Many companies, which are involved in contracting with the public sector, will be subsidiaries of complex international conglomerates. Others will have a range of businesses in the UK and internationally, additional to their public sector contracts. And still others will be owned, in whole or part, by a range of investors, companies - and even governments or their agencies. These arrangements should not be allowed to obfuscate or be seen as an excuse not to be transparent. Indeed, they strengthen the case for transparency standards.

So, what might we expect such standards to cover? The following ideas are designed principally to stimulate debate, and care will need to be taken so as not to discourage effective and transparent public procurement.

Company ownership, structures, policies and behaviours

Companies bidding for public sector contracts over a threshold value equivalent to that which, under the EU public procurement regulations demands that there be a competitive selection process, should, in my view, be required to submit information on:

  • ownership structures, and decision making and control structures (i.e. who makes the key decisions)
  • major shareholders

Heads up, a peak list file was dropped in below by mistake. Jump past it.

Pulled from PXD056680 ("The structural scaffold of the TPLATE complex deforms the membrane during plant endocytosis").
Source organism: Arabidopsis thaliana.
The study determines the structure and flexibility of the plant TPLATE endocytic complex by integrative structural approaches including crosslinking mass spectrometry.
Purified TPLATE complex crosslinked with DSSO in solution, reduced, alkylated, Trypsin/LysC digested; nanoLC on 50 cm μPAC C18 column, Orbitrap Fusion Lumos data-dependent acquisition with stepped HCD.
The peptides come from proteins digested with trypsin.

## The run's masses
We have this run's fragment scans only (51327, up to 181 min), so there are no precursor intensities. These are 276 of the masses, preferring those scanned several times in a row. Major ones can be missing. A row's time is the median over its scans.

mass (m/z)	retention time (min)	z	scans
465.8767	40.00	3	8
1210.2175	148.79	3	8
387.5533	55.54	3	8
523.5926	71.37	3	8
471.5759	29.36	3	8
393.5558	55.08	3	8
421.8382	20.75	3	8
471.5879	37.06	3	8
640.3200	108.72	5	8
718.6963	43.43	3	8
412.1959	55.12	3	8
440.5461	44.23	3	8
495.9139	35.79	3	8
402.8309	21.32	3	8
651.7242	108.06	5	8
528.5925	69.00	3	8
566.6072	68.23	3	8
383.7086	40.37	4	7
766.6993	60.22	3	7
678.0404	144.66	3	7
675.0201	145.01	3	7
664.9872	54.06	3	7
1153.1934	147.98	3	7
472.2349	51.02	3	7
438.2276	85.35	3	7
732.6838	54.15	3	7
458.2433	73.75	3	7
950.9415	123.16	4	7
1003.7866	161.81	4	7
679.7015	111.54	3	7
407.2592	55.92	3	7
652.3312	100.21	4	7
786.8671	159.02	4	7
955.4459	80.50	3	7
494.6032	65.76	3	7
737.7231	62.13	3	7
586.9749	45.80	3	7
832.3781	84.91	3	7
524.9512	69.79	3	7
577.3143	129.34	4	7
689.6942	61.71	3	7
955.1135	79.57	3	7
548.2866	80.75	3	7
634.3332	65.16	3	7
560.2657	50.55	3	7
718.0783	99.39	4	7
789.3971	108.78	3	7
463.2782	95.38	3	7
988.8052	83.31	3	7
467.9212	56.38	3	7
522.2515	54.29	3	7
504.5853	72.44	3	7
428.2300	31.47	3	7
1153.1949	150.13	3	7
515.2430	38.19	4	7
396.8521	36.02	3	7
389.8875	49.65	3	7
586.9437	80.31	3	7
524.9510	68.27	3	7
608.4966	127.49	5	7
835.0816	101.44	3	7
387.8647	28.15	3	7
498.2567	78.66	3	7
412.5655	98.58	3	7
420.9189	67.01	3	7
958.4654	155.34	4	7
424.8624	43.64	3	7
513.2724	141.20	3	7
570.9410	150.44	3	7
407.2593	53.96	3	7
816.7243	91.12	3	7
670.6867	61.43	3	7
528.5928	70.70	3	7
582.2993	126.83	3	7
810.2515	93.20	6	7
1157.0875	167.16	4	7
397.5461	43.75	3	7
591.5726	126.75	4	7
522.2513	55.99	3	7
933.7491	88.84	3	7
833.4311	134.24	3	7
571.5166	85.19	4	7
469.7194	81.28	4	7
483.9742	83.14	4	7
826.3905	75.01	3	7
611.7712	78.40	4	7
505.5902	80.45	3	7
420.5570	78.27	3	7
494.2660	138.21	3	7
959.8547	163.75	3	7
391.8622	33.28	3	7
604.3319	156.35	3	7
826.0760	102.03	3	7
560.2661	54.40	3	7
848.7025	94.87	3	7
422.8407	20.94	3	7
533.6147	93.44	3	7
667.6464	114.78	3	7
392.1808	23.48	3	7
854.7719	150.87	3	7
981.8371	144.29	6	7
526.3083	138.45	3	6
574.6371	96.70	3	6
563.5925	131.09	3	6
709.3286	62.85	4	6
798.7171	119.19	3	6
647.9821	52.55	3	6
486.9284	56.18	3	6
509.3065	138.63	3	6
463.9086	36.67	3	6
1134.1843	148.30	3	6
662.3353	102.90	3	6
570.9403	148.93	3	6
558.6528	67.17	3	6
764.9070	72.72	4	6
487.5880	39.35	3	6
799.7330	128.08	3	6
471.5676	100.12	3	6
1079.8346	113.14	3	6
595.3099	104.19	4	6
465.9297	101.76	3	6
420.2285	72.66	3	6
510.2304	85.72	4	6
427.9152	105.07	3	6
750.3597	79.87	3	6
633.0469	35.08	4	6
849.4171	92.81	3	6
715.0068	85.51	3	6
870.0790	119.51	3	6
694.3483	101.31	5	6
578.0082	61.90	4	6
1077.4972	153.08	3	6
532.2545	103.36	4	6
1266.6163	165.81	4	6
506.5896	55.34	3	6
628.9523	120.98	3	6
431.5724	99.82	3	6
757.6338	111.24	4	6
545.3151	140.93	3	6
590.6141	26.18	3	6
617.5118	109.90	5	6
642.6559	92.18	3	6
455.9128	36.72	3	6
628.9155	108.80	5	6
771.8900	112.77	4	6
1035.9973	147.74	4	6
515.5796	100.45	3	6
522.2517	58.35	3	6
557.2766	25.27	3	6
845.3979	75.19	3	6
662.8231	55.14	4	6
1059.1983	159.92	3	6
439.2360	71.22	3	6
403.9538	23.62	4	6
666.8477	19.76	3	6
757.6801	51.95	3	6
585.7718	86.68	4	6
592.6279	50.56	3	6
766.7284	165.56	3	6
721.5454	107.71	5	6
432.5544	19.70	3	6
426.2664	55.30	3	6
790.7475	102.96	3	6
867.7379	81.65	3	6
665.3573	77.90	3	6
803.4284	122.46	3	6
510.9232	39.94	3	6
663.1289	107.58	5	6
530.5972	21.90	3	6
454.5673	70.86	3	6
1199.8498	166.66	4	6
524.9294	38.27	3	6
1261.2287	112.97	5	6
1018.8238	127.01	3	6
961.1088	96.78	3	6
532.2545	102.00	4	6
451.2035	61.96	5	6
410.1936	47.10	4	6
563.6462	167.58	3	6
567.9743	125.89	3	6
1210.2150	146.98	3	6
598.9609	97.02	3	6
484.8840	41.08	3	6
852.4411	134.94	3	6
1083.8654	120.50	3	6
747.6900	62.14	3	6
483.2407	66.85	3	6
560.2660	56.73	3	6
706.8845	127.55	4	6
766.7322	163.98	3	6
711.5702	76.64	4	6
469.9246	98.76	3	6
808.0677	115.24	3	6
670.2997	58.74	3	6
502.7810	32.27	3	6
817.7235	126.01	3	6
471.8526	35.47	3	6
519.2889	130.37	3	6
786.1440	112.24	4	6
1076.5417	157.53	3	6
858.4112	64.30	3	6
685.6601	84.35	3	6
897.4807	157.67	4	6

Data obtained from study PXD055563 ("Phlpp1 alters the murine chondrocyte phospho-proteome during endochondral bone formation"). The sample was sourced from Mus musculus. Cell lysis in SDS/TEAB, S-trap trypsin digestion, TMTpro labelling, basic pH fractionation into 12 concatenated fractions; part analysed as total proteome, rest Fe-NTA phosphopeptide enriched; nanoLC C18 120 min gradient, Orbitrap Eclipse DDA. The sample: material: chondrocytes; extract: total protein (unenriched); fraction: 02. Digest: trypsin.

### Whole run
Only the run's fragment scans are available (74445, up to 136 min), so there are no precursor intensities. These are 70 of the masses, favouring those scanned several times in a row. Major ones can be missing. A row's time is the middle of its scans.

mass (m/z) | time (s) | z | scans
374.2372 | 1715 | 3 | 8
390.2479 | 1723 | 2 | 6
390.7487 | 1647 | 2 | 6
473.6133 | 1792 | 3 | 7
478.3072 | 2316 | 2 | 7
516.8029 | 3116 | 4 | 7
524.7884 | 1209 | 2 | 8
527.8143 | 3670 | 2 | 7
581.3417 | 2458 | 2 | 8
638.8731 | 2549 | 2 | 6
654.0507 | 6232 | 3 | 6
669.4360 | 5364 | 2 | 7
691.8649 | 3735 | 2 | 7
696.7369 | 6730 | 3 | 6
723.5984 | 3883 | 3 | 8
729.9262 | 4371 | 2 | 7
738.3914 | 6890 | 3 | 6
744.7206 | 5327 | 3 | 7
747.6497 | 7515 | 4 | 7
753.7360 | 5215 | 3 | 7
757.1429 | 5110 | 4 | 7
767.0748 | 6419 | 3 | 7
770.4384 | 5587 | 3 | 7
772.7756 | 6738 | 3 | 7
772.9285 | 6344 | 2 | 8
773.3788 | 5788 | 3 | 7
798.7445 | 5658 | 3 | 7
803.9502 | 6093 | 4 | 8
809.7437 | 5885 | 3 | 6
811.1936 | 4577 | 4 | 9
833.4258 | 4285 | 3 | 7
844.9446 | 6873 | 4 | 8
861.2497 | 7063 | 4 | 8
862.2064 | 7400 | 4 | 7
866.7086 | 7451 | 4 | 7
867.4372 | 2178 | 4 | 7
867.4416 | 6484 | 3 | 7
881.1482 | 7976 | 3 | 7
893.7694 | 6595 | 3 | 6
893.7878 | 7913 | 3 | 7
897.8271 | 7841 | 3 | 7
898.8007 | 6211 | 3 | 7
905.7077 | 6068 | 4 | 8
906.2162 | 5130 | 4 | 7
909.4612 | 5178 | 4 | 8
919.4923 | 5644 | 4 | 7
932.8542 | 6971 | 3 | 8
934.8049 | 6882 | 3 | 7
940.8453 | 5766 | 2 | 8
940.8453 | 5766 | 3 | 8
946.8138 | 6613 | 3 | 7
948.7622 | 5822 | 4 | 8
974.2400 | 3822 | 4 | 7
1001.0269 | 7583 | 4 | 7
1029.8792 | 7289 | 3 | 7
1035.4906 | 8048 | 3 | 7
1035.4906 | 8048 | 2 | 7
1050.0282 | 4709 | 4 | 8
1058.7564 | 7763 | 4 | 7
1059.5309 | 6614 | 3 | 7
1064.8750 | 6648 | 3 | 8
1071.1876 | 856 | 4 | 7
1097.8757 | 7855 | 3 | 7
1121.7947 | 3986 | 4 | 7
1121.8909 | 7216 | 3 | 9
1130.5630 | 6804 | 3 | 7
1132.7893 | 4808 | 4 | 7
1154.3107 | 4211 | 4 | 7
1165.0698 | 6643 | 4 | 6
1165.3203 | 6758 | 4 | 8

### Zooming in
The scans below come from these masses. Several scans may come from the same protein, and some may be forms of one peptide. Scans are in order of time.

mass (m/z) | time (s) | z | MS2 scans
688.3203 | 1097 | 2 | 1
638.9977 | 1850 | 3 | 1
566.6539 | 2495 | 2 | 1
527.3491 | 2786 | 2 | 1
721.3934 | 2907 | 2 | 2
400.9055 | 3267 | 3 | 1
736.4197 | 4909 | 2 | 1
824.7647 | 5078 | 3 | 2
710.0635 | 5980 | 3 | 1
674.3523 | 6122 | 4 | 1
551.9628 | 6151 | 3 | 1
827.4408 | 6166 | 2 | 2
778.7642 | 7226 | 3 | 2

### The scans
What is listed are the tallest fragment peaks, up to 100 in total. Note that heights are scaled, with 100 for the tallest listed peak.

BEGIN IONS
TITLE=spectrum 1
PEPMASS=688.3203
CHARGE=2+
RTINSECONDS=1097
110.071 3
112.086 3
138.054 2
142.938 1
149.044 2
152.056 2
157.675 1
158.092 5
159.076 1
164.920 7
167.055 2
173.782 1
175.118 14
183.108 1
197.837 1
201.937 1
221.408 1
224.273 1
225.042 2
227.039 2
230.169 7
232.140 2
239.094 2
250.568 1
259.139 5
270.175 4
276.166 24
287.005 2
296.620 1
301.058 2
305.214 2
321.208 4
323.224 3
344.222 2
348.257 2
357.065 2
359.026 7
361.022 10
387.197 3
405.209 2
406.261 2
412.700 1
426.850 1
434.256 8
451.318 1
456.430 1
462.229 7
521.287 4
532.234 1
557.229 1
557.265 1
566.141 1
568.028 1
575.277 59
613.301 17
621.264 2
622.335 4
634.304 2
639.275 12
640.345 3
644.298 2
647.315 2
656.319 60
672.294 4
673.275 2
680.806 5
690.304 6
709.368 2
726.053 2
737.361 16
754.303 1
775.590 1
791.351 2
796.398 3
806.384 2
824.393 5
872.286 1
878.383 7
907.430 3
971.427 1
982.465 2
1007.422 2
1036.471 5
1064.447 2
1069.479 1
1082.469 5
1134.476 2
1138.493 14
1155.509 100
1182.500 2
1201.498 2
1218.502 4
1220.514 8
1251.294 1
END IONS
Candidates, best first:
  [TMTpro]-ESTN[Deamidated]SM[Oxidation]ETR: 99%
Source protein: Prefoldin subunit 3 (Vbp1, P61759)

• the jurisdiction of registration for the bidding and ultimate controlling company
  • tax policies and practices as well as proof of tax compliance and payments in accordance with the UK law and tax policy, and those of countries in which the company trades and/or is registered in
  • details of international financial transfers and related tax practices, especially in respect of foreign based trading activity and/or subsidiaries or associated companies
  • investment policies and significant financial holdings
  • any business relations with or in countries which are regarded as tax havens
  • details of incentive and bonus arrangements for employees who make key decisions in respect of the contract
  • explanation of how policies and practices are monitored and enforced

Ideally, companies would be expected to have signed up to the "Fair Tax Mark" or similar, and practice ethical investment policies

Senior executives and decisions makers (including politicians) in bidding companies and the public sector

These individuals should be required to:

  • share their personal tax returns with the public procurement body (indeed, there could even be an argument that in some circumstances, they should be required to publish them, so that the wider public can have access)